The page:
I tried to remember the details as I wrote in the journal I am preparing for my son. It was 29 years ago, but so important. You would think I could remember more clearly. As I looked at the photo of this lovely little girl, I started to cry. If only I could remember her name. I have kept the photo for all these years and have never forgotten her.
She was 10 years old, my son was two. My son had been hit by a car with the full impact of a bull bar hitting his tiny head. I heard the nurse say that my boy would probably not live through the night. I silently cried. Blake was lying there with eyes wide open and little moans coming from his body. It was the next day and he was still with me. I needed coffee to stay awake as I was scared to sleep – just in case. I left the room and hurriedly went for the coffee machine. When I returned there she was. This little girl with one side of her head shaved, sitting next to the cot my son was in and singing softly to him while holding his hand through the rails. I will never forget that sight and even as I write this down now I am crying. It always makes me cry to think back to those days of uncertainty and anguish.
Day after day the little girl sat there, holding his hand and singing softly. I asked the nurses what was wrong with her but they wouldn’t tell me. I didn’t ask her or her mum as I didn’t want to upset them. Blake didn’t move much, just stared and softly groaned. After days of trying to stop the bleeding and stabilise him, he endured a seven and a half hour operation and remarkably survived. He is 31 years old now and lives in Canada. He cannot hear properly, has some balance problems and his concentration span is not good. He is quiet and sullen a lot of the time and doesn’t seem to know why. I don’t hear from him much and that worries me, but he is alive.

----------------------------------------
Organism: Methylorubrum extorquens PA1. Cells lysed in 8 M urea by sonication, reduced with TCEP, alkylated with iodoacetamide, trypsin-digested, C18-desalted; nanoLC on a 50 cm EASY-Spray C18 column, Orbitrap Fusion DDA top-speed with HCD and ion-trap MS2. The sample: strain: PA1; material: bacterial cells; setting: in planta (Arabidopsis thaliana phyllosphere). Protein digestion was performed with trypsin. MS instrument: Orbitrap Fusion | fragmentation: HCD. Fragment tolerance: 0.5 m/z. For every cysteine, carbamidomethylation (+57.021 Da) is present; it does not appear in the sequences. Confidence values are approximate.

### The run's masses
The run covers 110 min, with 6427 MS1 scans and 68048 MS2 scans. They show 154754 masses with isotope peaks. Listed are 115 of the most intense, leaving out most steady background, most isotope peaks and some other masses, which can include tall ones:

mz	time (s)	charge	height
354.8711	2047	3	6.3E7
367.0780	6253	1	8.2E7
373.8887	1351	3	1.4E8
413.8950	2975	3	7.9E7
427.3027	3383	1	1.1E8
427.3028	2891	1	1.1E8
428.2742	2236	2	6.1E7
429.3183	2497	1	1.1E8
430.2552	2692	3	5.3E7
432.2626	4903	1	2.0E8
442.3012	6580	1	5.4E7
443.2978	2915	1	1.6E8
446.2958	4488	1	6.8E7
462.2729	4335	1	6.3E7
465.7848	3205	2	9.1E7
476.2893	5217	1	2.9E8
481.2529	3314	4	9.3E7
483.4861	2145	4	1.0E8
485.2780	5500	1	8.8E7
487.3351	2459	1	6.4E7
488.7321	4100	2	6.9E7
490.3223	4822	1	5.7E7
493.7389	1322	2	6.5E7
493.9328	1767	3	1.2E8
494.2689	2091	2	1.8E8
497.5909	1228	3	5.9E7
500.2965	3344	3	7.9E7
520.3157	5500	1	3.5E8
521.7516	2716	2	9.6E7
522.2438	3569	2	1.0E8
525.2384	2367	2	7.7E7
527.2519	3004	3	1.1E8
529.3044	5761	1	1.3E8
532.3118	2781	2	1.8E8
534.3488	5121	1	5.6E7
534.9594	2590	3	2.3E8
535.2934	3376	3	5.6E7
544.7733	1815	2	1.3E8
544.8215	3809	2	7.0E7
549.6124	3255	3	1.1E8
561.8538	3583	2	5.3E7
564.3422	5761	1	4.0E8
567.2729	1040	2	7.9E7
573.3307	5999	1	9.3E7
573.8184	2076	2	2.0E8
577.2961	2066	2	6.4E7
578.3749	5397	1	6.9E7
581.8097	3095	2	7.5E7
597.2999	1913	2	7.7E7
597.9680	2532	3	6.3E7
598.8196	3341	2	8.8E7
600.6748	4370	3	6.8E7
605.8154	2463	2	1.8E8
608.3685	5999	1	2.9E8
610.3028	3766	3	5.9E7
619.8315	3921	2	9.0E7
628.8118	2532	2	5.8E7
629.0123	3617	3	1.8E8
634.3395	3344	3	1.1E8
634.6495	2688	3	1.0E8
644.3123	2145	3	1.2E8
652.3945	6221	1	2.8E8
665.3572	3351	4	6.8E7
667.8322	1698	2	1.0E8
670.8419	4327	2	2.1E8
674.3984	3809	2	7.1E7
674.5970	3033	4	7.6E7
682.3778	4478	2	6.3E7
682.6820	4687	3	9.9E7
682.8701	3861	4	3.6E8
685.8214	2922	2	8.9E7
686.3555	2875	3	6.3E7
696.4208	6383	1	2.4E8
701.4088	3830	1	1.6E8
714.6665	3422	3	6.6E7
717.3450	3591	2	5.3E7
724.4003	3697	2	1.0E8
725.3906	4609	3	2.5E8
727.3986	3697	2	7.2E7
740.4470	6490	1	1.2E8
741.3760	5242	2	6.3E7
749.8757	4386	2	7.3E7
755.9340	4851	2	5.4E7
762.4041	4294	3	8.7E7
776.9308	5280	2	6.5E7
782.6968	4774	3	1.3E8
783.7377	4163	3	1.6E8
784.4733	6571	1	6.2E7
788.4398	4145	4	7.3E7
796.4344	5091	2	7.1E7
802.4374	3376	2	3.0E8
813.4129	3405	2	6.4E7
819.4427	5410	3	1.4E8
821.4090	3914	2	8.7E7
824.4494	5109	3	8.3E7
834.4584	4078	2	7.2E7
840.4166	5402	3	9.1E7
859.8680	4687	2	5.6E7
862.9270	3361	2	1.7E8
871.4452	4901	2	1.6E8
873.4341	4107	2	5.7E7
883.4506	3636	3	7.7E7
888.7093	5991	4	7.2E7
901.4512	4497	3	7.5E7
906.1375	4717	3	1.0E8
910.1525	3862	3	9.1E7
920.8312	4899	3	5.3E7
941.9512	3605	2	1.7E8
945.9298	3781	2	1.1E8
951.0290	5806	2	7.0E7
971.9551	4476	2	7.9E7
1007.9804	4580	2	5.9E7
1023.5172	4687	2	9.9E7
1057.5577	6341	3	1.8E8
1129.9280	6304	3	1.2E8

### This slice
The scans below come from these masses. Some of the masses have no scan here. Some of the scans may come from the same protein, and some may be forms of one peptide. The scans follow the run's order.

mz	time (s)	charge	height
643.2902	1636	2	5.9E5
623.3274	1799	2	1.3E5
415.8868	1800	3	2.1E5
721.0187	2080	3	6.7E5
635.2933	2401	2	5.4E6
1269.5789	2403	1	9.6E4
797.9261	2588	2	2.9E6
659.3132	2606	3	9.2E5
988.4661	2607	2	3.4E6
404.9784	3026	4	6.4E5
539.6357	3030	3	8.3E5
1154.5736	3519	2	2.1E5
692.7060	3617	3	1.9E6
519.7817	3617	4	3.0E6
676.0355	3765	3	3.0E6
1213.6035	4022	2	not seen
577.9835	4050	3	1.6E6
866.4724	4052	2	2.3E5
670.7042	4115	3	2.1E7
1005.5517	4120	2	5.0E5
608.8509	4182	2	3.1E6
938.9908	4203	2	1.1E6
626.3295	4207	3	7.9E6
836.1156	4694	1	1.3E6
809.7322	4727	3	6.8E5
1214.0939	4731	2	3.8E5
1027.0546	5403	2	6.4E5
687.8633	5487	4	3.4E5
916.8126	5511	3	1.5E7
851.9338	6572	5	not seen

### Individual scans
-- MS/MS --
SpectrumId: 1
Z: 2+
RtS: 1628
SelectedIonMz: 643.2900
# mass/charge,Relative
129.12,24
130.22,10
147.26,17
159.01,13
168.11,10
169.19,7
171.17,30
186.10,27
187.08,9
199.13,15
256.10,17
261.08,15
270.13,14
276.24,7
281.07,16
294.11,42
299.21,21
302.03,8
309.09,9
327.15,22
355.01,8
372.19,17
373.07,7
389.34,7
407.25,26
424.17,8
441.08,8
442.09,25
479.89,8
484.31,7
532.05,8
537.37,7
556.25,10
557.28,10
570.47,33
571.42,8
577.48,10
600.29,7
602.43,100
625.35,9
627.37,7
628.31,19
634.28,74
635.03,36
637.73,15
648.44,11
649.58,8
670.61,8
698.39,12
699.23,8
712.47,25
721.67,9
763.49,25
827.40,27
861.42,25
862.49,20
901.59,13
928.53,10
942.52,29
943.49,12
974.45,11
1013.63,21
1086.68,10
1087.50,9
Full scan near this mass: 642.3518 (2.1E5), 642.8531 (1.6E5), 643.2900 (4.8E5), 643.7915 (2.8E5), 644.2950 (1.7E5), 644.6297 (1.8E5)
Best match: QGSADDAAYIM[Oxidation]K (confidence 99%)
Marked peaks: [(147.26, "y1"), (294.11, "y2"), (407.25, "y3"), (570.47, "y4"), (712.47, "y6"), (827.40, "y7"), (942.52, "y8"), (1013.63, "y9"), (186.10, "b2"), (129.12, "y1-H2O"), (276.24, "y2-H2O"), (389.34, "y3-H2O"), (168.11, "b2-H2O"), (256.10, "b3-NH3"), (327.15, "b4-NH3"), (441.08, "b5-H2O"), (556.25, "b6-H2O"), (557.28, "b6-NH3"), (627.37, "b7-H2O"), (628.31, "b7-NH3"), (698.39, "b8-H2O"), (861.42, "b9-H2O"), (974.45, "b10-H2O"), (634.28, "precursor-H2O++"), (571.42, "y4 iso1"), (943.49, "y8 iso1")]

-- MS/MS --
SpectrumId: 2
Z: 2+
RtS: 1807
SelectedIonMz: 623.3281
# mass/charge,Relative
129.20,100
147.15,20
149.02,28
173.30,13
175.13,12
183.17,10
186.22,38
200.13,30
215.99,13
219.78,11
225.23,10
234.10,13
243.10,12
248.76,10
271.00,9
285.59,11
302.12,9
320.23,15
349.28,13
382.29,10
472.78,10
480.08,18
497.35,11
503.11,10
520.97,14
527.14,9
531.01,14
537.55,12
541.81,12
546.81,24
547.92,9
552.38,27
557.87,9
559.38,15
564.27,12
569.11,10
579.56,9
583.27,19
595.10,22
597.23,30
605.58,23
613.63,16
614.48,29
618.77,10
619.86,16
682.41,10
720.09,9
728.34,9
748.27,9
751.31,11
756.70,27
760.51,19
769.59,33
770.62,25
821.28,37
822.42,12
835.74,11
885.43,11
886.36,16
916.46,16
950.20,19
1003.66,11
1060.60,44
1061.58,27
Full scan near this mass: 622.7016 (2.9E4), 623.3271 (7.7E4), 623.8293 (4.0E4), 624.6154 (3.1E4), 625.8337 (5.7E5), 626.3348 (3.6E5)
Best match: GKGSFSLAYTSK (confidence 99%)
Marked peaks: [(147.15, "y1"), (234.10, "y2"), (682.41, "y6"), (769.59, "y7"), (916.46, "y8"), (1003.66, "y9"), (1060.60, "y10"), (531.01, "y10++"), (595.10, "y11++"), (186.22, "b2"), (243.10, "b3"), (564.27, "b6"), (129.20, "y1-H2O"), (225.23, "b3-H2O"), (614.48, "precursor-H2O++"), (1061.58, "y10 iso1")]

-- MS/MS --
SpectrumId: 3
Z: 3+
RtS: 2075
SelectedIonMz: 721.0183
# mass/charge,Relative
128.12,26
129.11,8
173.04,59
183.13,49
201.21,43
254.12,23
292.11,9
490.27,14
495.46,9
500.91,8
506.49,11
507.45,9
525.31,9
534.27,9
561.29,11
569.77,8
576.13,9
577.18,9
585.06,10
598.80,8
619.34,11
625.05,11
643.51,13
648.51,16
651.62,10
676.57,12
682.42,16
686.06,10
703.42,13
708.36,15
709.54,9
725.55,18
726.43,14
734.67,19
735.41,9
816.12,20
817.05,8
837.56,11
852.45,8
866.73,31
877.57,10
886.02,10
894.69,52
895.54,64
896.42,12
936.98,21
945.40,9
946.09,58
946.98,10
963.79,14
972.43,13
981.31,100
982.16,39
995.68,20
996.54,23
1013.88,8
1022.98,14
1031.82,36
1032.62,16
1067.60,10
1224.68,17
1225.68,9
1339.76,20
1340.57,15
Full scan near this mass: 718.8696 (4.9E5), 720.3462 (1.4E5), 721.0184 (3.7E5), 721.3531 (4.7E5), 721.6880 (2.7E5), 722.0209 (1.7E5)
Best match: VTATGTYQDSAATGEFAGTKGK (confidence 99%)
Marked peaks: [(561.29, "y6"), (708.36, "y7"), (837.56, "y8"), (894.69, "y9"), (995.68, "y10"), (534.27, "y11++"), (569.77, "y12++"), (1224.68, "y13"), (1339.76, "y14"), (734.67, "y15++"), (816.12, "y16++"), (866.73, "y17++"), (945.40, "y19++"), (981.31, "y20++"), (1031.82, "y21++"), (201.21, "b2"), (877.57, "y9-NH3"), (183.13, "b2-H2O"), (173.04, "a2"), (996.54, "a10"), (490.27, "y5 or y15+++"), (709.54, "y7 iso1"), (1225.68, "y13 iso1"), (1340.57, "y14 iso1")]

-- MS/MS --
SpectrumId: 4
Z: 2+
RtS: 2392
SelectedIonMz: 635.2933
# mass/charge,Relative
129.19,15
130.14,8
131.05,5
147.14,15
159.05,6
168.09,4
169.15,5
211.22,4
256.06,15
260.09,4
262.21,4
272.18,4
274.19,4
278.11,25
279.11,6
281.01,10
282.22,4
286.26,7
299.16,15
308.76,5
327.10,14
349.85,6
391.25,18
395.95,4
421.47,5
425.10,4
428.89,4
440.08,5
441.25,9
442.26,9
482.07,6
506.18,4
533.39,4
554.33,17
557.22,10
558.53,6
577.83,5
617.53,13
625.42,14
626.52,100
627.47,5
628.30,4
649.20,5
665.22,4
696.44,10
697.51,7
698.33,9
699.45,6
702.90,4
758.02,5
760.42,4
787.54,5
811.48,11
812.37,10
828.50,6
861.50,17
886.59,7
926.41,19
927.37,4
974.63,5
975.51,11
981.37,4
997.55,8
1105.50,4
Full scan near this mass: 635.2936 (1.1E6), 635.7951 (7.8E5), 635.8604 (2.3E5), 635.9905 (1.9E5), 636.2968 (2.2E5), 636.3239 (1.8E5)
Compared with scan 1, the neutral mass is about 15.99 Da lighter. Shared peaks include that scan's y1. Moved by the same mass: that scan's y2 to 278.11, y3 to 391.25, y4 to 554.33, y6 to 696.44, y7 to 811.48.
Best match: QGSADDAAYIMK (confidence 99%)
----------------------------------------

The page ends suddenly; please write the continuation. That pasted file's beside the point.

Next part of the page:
I sent my photo to the Adelaide Advertiser, asking them to print it in the hope that someone would know who this little girl was. You see, she died a couple of years later from the brain tumour that she was fighting in hospital at the time my son was hit. The very day the paper printed my story I received a message from one of her siblings. Her sister told me the photo I had was taken the day of her wedding. She knew nothing of the kindness of her little sister who had been suffering so much but whose heart was filled with love and kindness for my baby boy.
The little girl was Lisa Menadue. Her sister arranged for her whole family to be present and we talked over the phone. Sadly Lisa’s mother had passed away five years ago. She was the one who had given me the photo. This incredible family were so nice to me and we chatted about Blake and Lisa. They had lost so much and I had gained so much. My son, although he didn’t know it at the time, had met his angel. Over the years I had told him the story often of the little girl who sang to him. Now I had spoken to her family, memories started flooding back. We didn’t spend a lot of time talking but we didn’t need to. Lisa’s sister told me of how her sister always thought of others and was so positive.
Talking with this family made me realise that Lisa had to be the type of little girl she was – she was just like her whole family, whether they realised it or not. Thank you Tamara for giving me the information I needed and felt so guilty about not remembering. Most of all, thank you Lisa. I believe you are up there somewhere, smiling down at us all. You will be forever in my heart.
Do you have a guardian angel for yourself or your children? Do you feel their presence?